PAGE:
All of my life pre-cancer, I had been a planner - not just tomorrow but months in advance and for the most part that was how life was. Then my life fell apart - my caboose had just graduated college and at last I could stop working two jobs and take a breath. I had bought $25 savings bond each paycheck as that was all I could spare. Now I had enough saved to take my first vacation in 8 years. I went west and spent time with the Hopi in Az. and came home renewed and excited about the future. Then in Oct. was watching TV and the ad asked - when was the last time you checked your breasts? Well, I said, better do that. I felt my left one and the golf ball knot ! I knew what it was. Saw doc next day and 3 weeks later, was minus left breast and chemo and radiation followed. But, I surprised the medical prognosis of less than 5 years and fully lived 25 cancer free. My daughter said some years later: Cancer was the best thing to happen to my mom as it taught her to live one day at a time and to truly smell the flowers. At first I was not sure I agreed, but now I know it made me less of a control person and more roll with the flow. A great book to read is When Things Fall Apart. We all have those moments and how we react is the key. I do love all you girls!

ConnieSW's picture
ConnieSW
Posts: 1456
Joined: Jun 2012

for bringing the article to my attention. I would have missed it otherwise. Many of the things she said made me feel validated and others gave me food for thought. I will be getting the book. 

evolo58
Posts: 293
Joined: Dec 2017

And to realize that even if everything was 100% sunshiny perfect tomorrow, you can never be the same again. 

For example, I can never trust my body again. I've had tests when I felt like warmed-over sheep dung and they turned out great. I've had tests when I was starting to feel fantastic, and they didn't turn out the way I hoped. Now when people ask how I am, I'm not sure how to answer them, other than my usual "Hangin' in there." AM I fine? What is fine?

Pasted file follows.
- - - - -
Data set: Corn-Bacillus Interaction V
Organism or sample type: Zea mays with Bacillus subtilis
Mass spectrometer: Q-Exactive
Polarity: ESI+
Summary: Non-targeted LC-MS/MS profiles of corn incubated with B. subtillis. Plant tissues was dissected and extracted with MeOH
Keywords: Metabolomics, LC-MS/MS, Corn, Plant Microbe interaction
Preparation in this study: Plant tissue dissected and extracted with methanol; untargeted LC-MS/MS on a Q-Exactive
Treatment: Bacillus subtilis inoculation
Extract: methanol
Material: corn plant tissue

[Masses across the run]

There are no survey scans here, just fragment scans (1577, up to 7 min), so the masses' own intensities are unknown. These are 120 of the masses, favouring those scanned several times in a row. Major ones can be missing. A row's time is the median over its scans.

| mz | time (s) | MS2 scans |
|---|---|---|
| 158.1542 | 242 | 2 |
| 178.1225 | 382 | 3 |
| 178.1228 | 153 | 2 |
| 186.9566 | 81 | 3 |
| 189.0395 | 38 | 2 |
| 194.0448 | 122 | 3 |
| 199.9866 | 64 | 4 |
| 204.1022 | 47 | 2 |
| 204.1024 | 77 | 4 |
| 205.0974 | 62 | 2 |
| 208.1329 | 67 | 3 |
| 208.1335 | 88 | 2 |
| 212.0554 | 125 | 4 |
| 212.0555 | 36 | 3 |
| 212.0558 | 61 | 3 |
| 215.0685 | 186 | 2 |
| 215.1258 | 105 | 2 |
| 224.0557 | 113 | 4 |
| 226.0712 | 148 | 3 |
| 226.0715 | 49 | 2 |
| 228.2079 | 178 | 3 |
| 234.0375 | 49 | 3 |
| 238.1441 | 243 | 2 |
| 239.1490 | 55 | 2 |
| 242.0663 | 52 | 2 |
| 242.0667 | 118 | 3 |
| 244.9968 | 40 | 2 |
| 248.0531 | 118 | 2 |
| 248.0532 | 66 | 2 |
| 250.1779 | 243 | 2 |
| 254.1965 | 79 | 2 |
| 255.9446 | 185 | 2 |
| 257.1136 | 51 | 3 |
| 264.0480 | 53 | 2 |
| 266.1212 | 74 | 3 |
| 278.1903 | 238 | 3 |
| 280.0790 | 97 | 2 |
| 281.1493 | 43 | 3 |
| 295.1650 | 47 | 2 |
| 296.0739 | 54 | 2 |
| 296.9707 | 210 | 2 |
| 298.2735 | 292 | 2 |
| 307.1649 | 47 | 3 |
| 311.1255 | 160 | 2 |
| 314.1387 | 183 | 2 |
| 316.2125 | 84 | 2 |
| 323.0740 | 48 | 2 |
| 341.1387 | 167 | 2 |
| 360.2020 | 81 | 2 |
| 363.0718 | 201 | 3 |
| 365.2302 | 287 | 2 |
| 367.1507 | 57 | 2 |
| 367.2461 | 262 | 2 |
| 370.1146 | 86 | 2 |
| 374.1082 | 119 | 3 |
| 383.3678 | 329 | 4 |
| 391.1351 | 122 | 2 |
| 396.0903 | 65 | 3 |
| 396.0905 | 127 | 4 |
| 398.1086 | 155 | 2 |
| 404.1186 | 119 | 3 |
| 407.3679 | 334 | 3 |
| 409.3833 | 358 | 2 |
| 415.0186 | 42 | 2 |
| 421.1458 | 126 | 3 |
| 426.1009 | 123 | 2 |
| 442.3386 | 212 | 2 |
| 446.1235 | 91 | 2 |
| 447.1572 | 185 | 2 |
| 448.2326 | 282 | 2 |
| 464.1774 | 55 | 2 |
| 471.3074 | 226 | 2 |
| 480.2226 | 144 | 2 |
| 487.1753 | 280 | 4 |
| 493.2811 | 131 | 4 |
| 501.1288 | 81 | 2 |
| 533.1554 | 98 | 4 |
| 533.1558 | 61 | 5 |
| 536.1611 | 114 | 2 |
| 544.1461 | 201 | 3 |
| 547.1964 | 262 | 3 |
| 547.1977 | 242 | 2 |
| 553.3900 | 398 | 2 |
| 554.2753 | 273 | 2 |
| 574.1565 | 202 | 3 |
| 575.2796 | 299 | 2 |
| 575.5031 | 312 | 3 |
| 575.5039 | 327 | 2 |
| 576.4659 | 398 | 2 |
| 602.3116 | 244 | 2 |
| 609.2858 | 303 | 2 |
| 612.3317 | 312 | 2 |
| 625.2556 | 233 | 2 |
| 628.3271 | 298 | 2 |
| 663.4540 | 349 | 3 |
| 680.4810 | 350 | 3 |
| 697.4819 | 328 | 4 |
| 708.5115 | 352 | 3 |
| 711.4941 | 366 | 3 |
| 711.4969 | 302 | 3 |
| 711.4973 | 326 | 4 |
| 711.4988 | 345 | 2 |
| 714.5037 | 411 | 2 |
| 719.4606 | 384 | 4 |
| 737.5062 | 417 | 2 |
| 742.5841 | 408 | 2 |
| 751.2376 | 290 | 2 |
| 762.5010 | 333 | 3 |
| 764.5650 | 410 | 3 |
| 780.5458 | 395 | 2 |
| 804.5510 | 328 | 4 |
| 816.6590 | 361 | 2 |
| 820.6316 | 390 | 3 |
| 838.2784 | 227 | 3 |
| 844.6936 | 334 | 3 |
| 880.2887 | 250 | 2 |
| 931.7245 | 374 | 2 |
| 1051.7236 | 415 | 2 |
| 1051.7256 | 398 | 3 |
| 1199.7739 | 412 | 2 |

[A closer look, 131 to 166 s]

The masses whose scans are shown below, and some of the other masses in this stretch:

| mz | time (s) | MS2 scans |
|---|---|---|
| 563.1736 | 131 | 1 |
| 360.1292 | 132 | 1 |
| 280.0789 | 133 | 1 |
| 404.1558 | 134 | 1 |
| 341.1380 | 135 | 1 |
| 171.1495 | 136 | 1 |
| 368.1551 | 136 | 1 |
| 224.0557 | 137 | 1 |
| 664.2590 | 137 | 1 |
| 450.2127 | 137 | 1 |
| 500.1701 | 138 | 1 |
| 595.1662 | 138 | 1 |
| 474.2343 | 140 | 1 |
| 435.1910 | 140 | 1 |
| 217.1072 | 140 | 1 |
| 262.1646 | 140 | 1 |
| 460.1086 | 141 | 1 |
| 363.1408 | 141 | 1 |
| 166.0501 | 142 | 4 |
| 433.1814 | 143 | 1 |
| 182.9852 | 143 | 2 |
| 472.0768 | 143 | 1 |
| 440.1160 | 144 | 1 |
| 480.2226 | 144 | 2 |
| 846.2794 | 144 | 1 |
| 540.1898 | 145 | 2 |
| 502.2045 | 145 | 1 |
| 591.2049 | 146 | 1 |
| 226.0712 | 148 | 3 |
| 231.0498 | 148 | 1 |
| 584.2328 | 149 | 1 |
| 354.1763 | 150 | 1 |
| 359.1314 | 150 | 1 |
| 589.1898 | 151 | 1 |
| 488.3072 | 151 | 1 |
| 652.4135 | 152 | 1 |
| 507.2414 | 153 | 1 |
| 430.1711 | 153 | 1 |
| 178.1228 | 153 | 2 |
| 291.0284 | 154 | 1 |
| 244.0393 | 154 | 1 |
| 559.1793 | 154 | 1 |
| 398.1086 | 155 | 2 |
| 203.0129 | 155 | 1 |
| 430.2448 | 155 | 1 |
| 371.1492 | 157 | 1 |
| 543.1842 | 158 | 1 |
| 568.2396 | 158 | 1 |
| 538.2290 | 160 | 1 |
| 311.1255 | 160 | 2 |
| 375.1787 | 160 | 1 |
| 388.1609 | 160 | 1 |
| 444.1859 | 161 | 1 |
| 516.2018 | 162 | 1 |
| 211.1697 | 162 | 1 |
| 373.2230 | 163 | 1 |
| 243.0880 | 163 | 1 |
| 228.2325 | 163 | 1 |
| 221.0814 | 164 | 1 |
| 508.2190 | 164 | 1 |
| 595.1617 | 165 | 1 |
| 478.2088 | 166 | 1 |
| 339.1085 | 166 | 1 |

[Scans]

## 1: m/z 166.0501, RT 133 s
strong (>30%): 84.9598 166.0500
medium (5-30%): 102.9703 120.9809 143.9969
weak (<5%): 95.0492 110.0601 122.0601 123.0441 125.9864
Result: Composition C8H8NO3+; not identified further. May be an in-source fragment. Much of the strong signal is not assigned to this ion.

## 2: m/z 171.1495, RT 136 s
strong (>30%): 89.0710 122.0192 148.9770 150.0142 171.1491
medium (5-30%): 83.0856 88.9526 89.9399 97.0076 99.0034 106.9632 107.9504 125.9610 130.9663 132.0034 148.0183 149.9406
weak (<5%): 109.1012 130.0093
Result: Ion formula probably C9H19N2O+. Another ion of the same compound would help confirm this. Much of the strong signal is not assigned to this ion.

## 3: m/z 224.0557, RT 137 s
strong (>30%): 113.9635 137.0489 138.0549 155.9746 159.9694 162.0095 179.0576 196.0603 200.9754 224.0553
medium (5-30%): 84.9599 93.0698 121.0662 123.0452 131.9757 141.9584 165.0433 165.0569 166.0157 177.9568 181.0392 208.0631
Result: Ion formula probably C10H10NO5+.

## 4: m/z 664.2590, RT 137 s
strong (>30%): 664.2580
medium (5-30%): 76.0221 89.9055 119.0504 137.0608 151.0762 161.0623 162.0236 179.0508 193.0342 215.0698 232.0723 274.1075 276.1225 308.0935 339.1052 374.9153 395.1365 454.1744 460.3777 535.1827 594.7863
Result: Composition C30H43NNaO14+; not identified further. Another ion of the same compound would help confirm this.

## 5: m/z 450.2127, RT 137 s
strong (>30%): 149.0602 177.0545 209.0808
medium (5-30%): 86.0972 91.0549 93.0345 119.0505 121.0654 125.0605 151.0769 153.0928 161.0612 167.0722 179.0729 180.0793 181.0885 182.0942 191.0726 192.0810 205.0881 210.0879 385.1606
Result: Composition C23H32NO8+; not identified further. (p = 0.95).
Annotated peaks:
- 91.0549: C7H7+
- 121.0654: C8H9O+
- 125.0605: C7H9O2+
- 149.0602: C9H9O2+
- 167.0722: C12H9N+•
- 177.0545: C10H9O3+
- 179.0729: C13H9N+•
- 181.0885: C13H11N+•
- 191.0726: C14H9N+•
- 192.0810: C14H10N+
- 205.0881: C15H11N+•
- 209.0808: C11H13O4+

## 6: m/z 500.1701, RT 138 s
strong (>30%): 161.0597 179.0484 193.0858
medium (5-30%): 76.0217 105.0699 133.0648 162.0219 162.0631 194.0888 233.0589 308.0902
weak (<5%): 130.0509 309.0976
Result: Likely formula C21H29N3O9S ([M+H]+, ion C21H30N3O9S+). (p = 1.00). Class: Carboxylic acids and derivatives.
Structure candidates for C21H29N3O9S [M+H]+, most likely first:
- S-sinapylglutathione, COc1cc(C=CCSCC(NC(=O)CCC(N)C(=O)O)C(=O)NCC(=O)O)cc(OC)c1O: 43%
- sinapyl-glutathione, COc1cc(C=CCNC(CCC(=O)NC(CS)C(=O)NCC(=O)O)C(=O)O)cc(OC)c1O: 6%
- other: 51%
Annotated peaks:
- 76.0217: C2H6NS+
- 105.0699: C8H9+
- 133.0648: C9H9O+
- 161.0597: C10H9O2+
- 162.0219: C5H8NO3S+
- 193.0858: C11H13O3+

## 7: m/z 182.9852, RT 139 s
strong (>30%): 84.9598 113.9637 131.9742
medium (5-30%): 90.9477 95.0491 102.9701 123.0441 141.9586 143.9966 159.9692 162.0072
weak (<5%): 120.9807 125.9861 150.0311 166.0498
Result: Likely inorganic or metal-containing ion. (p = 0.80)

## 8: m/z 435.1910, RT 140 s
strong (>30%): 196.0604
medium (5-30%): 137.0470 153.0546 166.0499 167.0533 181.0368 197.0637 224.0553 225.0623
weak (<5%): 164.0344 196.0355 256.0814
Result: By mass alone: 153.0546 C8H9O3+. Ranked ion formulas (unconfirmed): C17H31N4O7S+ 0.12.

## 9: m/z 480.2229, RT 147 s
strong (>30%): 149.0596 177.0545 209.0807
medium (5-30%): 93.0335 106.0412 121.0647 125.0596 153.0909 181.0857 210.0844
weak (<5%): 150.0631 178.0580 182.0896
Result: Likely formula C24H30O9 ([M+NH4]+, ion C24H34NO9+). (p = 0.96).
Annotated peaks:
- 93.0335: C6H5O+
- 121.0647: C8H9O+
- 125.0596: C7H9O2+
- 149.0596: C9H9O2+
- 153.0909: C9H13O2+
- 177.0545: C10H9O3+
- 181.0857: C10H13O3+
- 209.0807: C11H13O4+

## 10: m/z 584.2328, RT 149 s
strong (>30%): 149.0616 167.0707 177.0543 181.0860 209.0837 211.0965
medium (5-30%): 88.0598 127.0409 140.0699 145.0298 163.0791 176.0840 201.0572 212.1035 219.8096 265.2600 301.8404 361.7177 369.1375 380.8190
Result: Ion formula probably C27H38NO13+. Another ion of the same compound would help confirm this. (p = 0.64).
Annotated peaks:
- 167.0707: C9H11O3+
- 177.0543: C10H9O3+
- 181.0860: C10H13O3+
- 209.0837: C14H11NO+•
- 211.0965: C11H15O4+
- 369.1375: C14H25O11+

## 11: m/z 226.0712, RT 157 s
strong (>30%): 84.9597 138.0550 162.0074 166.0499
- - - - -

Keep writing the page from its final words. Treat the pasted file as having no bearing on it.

I wasn't feeling that bad the moment I walked into my gyno-onco's office in October 2018 and found out my CA-125 was 770, which dropped to 510 in a six-week period without a drop of treatment. I wasn't feeling bad when I got the results of the CT scan. I also need to accept that radiologists are going to be picking those scans apart now that my cancer appeared to have progressed last year. That is just how it's going to be for a long time.

I can never look the same way at friends who fled. Maybe they had trouble dealing with my situation, but so did I. I'm starting to forgive them, but it's not easy. However, see next paragraph. Maybe that's one reason why I can start to forgive them.

On the other hand, it is my feeling that the med-onco and gyno-onco I switched to after I fired my doctor are angels. I feel that just about EVERY onco nurse out there has a halo. And I admit ... I had trouble dealing with cancer patients in the past too, not knowing what to say. I do now. 

Please, folks .... don't delete those links. Sometimes, they make good points for communcation. And again ... it is NO reflection on you that you can't be cheerful and strong 100% of the time. Anyone who expects that is not helping you at all.

NoTimeForCancer's picture
NoTimeForCancer
Posts: 2611
Joined: Mar 2013

Thanks for the post, evolo58.  You brought a tear and a smile to my face.  

MAbound
Posts: 889
Joined: Jun 2016

None of us have exactly the same experience with cancer. None of us react to it the same. It's so true that it's a blow to our ability to trust. It's so true that it's an emotional roller coaster and that our normal has changed forever. While this article was really, really dark, that was the author's experience of what was happening to her and it struck a nerve with some and repelled others. That's ok and I guess it's something that doesn't get brought out into the open too much and sharing it was a good thing. I still hate when anyone feels like they're in such a place, though. I just want to wrap my arms around them and take away some of that pain, if only I could.